Penn Dental School researcher receives grant for new dental implant technology

High-tech implant would fight gum infection to reduce implant failure rate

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A Cross-Kingdom Alliance in Microcosm: The Microbial Mechanisms Behind Severe Early Childhood Caries

Adding S. mutans and C. albicans together seemed to drive the development of an unbalanced, cariogenic oral microbial community, further supporting the impact of cross-kingdom interaction in severe early childhood caries.

Smart Dental Implants

Geelsu Hwang of the School of Dental Medicine and colleagues are developing a smart dental implant that resists bacterial growth and generates its own electricity through chewing and brushing to power a tissue-rejuvenating light.

A Gentler Strategy for Avoiding Childhood Dental Decay

By targeting the bonds between bacteria and yeast that can form a sticky dental plaque, a new therapeutic strategy could help wash away the build-up while sparing oral tissues, according to a new study by a team from the School of Dental Medicine.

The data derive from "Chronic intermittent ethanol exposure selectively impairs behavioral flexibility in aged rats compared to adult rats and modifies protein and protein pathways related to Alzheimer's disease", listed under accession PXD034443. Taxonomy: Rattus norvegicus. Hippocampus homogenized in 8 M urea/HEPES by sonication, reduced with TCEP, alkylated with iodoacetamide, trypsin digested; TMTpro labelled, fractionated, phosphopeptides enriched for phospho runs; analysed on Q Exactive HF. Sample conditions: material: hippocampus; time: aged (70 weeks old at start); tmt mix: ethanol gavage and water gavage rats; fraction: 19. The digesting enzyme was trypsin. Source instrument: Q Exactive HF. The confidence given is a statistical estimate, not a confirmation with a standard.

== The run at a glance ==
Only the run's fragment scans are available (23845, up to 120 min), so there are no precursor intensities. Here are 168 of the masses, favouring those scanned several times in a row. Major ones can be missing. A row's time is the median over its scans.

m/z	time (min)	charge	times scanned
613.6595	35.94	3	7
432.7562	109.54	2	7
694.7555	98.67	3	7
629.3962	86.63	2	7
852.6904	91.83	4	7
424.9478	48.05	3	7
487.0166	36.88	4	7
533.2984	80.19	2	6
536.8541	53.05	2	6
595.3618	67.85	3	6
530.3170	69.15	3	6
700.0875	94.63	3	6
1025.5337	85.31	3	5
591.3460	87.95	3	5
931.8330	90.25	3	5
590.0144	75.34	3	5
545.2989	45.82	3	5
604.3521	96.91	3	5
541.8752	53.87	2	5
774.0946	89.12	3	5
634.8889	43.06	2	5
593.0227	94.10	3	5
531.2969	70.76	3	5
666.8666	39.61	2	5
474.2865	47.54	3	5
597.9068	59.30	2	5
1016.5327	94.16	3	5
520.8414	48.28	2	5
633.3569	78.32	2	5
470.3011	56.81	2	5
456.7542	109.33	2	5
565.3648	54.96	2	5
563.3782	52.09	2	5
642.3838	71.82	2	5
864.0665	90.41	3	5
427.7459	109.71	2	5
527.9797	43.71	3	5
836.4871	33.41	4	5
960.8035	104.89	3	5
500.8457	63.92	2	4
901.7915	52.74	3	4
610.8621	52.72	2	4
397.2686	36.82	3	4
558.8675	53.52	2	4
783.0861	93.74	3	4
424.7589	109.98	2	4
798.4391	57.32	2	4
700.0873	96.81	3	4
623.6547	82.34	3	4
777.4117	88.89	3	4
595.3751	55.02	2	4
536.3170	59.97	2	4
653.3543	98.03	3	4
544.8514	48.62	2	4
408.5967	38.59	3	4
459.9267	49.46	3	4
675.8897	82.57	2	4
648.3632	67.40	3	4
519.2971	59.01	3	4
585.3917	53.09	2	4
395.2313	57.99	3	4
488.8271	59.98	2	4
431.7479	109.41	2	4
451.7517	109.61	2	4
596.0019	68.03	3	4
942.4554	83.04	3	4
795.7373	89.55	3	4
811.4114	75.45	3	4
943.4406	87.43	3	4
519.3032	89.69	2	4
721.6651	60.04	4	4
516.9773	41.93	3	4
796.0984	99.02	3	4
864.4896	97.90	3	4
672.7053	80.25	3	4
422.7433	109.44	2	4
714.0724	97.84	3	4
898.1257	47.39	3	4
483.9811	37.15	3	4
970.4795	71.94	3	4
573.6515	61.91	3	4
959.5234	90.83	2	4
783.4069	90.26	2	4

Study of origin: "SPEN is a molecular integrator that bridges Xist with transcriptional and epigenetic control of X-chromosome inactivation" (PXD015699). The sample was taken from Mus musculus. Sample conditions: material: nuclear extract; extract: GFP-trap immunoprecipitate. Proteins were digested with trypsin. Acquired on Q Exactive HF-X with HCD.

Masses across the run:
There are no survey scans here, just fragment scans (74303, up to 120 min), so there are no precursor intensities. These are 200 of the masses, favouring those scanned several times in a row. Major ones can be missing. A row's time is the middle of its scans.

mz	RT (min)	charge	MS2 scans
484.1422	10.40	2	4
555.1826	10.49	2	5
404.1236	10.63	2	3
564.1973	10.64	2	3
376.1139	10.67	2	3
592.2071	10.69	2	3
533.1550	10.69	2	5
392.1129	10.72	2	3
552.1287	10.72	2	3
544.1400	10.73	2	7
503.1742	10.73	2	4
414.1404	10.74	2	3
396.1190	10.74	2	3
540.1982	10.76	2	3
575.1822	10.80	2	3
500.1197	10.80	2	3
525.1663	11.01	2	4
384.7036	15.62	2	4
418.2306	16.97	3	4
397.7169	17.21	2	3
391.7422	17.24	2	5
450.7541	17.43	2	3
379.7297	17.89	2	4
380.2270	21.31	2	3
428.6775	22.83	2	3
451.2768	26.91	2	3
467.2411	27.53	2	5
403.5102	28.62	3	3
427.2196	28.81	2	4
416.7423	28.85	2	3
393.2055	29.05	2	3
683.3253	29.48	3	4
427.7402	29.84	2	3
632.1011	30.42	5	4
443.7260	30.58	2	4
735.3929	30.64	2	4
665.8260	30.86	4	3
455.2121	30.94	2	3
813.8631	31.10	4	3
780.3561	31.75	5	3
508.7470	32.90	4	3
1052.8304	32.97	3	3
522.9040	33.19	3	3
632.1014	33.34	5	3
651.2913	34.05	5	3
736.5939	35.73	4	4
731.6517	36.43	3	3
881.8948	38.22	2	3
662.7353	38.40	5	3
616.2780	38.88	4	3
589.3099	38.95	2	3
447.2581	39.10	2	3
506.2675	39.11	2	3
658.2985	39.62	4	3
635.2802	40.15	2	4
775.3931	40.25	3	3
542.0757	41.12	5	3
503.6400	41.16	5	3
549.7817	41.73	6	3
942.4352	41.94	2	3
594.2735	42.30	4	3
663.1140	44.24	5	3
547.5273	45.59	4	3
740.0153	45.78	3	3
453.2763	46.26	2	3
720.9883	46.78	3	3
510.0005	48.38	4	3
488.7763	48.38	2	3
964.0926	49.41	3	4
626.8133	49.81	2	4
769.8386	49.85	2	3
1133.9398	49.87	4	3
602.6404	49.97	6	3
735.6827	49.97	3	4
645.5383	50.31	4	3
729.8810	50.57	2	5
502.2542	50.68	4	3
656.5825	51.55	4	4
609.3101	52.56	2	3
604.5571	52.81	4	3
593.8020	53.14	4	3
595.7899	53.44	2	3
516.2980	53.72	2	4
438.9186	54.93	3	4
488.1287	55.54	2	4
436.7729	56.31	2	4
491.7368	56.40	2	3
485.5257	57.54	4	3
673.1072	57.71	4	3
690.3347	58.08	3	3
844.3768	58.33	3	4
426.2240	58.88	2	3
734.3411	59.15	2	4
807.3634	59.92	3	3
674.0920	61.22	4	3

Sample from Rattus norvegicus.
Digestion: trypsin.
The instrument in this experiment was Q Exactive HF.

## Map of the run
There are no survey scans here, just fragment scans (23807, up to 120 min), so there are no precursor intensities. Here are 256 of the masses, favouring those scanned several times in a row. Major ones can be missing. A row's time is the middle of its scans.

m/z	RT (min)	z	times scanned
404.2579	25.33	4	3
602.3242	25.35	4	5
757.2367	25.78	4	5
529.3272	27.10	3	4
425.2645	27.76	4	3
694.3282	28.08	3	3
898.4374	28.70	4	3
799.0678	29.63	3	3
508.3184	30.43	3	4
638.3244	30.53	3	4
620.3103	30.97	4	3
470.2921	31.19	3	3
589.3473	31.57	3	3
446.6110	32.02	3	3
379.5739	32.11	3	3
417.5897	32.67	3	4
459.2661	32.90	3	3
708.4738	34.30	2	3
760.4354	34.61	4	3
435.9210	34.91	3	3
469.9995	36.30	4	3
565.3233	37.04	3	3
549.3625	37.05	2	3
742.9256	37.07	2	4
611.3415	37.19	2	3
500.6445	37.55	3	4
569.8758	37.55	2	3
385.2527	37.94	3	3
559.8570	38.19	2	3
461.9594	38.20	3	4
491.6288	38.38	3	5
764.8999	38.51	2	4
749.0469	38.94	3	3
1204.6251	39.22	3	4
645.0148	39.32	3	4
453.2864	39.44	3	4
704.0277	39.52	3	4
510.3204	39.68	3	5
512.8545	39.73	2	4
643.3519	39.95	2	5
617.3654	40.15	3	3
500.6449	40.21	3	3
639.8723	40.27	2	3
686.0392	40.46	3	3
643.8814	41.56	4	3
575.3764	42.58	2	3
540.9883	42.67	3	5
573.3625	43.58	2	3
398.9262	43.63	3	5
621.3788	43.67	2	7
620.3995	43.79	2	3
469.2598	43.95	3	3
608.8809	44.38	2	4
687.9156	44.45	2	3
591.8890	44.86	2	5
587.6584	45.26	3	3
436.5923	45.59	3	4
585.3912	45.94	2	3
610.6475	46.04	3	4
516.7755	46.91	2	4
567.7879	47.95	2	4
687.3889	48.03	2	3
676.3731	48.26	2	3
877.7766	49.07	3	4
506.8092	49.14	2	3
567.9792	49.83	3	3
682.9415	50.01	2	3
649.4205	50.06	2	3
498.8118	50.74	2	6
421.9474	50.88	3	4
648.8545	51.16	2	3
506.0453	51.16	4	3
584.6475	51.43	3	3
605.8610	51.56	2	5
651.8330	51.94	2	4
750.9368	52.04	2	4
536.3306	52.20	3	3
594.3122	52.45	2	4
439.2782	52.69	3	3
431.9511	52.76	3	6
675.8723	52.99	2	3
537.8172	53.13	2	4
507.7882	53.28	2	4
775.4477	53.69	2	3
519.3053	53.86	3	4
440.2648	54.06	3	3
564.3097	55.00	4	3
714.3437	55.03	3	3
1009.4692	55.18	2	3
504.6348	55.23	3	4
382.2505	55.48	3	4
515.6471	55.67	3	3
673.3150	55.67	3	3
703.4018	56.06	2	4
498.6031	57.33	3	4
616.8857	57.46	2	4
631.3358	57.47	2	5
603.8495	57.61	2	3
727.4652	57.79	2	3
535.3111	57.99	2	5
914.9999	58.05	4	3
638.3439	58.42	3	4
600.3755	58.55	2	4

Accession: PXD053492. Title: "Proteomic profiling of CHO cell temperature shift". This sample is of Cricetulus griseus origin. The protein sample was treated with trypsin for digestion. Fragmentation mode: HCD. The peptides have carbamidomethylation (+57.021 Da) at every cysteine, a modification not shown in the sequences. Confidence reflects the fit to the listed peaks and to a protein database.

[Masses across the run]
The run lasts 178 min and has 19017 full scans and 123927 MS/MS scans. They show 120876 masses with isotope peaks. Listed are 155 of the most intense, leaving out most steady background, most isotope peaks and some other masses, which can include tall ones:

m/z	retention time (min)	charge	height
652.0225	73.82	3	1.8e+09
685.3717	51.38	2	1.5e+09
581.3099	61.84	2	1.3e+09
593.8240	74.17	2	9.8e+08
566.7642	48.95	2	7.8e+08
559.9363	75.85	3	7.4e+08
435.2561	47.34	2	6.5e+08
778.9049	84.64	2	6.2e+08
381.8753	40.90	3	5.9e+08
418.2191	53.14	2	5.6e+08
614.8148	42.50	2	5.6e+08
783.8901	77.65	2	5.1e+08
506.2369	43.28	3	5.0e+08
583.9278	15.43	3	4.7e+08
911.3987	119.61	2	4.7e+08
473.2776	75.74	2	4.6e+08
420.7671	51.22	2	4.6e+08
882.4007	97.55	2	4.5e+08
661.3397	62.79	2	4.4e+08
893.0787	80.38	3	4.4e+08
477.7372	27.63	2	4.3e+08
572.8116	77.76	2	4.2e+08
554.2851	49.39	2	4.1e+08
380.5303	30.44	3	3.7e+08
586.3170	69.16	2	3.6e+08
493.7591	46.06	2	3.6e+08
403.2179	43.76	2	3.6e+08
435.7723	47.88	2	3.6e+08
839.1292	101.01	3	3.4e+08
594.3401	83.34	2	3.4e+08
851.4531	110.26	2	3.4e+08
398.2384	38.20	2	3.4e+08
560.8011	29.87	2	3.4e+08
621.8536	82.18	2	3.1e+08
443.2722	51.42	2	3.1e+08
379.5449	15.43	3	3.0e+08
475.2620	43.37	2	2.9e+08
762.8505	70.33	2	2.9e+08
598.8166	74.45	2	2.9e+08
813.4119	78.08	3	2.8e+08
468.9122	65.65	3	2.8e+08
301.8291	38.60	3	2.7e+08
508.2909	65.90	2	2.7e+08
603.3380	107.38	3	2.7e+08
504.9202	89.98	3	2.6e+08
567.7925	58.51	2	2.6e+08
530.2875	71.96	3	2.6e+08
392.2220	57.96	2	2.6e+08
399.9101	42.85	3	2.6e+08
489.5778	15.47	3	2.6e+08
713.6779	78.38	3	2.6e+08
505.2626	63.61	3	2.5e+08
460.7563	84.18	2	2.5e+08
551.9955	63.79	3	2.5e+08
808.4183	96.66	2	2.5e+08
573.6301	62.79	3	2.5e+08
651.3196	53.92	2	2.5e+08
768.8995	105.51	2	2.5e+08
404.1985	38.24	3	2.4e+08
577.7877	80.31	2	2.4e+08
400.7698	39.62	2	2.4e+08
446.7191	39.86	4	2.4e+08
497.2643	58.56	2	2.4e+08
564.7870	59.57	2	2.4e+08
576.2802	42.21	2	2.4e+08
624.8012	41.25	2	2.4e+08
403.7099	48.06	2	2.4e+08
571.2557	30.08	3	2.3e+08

New Dental Material Resists Plaque and Kills Microbes

Dentists rely on composite materials to perform restorative procedures, such as filling cavities. Yet these materials, like tooth enamel, can be vulnerable to the growth of plaque, the sticky biofilm that leads to tooth decay.

Blocking Yeast-Bacteria Interaction May Prevent Severe Biofilms That Cause Childhood Tooth Decay

Though most tooth decay can be blamed on bacteria, such as Streptococcus mutans, the fungus Candida albicans may be a joint culprit in an alarmingly common form of severe tooth decay affecting toddlers known as early childhood caries.

Penn Researcher Contributes Engineering Expertise to Solving Dental Maladies

Dentistry is often described as part art, part science. Geelsu Hwang, a research associate in the University of Pennsylvania School of Dental Medicine, wants to add engineering to the mix.